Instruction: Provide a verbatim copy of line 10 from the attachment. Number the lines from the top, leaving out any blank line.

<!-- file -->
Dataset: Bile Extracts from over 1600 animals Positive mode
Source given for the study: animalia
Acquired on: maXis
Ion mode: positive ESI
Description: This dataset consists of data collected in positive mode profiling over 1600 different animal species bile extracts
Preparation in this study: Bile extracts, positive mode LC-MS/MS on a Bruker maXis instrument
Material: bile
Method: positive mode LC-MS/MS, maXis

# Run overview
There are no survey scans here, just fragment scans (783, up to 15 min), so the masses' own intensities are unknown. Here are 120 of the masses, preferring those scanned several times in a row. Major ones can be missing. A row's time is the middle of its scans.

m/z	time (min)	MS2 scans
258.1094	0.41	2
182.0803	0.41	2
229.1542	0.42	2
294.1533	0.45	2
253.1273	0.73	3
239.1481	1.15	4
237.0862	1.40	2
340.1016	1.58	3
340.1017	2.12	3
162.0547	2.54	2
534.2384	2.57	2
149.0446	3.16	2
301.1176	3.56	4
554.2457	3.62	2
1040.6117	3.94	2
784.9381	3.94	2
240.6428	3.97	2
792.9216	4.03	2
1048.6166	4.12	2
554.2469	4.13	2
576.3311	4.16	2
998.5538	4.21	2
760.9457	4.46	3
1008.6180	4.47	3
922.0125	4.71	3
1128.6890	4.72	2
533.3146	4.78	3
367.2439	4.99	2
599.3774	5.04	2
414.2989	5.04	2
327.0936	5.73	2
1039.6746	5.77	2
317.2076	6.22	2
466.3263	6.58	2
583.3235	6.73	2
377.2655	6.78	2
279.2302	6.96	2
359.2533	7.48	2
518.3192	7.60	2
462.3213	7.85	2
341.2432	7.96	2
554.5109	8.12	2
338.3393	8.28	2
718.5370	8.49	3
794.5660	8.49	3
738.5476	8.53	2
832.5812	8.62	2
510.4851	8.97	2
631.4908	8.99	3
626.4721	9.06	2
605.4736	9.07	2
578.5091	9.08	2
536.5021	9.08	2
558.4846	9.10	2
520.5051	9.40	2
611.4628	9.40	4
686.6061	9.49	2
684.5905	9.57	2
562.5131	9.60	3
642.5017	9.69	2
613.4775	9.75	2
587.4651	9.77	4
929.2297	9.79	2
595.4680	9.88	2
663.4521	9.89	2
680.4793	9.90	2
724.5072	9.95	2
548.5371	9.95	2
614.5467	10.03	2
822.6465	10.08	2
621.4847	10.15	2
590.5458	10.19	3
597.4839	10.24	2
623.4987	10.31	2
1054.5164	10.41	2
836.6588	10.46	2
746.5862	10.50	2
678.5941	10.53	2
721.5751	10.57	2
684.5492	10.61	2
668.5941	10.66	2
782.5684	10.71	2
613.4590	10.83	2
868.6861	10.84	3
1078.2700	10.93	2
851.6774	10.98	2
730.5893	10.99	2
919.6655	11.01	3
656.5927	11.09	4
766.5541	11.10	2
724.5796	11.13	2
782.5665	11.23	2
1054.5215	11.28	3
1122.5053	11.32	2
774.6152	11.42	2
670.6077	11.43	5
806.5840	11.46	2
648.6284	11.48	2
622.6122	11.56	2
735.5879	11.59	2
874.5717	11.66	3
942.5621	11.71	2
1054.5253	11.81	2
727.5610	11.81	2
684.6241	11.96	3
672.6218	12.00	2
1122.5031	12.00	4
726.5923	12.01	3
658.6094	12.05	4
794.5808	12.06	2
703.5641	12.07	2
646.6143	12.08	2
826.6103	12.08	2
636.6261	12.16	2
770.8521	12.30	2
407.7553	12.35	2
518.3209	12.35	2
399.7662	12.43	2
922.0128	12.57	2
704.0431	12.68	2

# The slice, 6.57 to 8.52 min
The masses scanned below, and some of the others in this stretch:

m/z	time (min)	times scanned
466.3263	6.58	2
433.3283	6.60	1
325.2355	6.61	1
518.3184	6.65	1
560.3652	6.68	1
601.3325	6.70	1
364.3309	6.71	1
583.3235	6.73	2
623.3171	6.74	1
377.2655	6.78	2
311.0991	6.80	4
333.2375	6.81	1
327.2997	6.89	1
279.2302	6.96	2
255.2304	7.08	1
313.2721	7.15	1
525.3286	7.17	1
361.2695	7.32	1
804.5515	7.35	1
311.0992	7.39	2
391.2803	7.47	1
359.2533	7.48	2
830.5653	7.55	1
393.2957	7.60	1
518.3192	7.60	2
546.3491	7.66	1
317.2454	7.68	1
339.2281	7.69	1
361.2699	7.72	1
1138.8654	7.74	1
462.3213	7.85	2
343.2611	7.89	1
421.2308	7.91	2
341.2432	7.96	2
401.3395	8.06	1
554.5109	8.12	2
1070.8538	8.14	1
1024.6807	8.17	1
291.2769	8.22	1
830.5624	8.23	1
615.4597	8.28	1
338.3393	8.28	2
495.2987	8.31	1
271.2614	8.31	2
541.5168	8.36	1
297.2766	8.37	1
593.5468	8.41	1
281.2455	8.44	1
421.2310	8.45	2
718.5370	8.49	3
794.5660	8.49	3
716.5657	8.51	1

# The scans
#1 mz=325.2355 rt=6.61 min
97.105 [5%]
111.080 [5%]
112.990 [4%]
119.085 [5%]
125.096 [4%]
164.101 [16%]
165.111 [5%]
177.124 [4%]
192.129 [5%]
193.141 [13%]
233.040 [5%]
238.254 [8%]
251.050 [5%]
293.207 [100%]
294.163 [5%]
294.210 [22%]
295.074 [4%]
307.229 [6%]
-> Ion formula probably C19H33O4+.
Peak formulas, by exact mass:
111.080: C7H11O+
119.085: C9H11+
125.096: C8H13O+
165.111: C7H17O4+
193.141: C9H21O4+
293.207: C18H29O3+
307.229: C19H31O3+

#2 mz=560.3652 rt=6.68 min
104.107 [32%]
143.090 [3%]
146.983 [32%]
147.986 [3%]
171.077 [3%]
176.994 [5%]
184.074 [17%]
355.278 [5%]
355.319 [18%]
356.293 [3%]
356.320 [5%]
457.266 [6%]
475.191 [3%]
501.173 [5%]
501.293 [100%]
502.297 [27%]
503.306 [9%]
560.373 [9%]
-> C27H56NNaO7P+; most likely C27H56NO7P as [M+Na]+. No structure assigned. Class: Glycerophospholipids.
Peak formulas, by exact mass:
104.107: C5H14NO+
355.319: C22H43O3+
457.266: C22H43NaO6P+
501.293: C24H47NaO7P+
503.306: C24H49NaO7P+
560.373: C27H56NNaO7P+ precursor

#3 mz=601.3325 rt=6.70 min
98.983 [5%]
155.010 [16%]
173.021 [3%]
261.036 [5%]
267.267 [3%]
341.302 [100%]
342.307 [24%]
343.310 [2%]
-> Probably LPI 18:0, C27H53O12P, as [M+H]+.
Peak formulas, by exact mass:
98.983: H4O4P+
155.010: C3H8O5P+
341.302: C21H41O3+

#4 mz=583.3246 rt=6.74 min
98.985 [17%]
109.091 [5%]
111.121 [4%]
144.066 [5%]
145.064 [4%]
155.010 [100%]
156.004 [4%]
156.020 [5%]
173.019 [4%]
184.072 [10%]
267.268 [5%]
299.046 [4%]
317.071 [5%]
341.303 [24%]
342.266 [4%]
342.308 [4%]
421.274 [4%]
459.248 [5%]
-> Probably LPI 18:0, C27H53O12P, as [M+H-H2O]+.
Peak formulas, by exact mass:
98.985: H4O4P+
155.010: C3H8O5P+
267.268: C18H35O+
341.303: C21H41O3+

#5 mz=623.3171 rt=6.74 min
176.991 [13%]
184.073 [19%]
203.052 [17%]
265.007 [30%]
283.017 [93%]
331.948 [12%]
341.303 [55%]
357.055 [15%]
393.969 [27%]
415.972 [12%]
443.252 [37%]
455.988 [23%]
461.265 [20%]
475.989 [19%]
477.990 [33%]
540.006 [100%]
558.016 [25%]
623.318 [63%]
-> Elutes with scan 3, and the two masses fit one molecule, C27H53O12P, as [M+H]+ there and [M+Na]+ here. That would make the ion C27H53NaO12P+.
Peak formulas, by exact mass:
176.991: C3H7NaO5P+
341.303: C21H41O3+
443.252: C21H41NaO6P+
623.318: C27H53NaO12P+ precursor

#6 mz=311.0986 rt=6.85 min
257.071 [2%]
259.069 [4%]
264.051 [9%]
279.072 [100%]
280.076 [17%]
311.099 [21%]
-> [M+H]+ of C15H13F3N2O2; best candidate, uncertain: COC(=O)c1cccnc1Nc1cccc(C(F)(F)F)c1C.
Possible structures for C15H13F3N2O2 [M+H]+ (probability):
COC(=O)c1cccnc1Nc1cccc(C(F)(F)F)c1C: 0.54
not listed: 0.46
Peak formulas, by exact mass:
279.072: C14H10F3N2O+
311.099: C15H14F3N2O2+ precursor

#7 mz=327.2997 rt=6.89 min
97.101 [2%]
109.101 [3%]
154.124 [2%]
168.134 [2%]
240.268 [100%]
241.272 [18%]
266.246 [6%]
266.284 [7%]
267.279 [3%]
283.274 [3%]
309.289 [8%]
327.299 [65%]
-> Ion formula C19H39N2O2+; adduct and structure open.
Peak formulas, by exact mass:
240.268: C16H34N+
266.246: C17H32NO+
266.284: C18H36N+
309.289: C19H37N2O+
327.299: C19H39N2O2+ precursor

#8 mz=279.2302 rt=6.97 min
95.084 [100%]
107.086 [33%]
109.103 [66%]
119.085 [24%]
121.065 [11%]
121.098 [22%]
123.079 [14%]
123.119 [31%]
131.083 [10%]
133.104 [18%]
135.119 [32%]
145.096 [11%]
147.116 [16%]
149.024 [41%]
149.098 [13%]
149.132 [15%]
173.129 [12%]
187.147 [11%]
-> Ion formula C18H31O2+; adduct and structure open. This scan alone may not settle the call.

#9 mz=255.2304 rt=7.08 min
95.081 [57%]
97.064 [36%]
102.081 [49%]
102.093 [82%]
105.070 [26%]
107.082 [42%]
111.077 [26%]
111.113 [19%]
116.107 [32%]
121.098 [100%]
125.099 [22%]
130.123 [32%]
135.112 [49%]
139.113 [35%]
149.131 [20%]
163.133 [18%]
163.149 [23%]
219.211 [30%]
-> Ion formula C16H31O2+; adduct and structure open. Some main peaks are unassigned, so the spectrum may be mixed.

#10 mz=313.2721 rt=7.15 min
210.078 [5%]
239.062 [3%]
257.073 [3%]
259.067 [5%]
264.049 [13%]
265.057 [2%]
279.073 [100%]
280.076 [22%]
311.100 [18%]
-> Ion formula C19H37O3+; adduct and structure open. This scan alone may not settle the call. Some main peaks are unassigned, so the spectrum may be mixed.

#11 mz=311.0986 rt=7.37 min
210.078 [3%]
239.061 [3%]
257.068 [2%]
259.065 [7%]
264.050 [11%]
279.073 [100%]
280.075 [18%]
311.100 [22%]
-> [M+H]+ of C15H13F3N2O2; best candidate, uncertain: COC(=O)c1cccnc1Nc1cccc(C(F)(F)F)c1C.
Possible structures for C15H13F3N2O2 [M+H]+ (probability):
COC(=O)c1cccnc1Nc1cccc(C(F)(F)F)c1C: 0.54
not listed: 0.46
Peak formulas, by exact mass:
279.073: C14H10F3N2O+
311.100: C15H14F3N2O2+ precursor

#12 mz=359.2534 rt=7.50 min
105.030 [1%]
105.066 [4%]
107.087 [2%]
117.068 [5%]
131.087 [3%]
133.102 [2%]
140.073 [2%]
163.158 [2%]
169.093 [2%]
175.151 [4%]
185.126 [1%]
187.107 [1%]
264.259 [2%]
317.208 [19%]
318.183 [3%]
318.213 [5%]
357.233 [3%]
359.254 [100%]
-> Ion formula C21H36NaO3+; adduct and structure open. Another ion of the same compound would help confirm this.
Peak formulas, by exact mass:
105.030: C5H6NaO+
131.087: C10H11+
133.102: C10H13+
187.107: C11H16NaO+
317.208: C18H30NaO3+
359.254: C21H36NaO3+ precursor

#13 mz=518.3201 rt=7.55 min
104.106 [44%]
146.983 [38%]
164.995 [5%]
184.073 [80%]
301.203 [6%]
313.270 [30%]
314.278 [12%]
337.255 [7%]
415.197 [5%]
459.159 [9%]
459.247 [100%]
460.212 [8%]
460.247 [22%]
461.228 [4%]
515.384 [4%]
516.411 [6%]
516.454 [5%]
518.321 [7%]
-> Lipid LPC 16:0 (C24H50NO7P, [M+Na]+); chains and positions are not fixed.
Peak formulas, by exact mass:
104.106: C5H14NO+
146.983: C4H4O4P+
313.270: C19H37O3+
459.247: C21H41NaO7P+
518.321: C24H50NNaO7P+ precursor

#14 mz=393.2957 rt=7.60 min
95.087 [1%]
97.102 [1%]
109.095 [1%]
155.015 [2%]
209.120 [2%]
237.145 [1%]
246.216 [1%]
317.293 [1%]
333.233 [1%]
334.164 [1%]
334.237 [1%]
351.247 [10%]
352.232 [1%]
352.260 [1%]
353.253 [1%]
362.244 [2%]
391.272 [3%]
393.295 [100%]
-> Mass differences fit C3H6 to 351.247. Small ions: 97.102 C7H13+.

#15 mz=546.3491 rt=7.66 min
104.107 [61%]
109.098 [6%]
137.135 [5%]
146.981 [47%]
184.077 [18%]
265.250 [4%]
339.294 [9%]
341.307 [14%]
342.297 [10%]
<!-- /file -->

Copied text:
There are no survey scans here, just fragment scans (783, up to 15 min), so the masses' own intensities are unknown. Here are 120 of the masses, preferring those scanned several times in a row. Major ones can be missing. A row's time is the middle of its scans.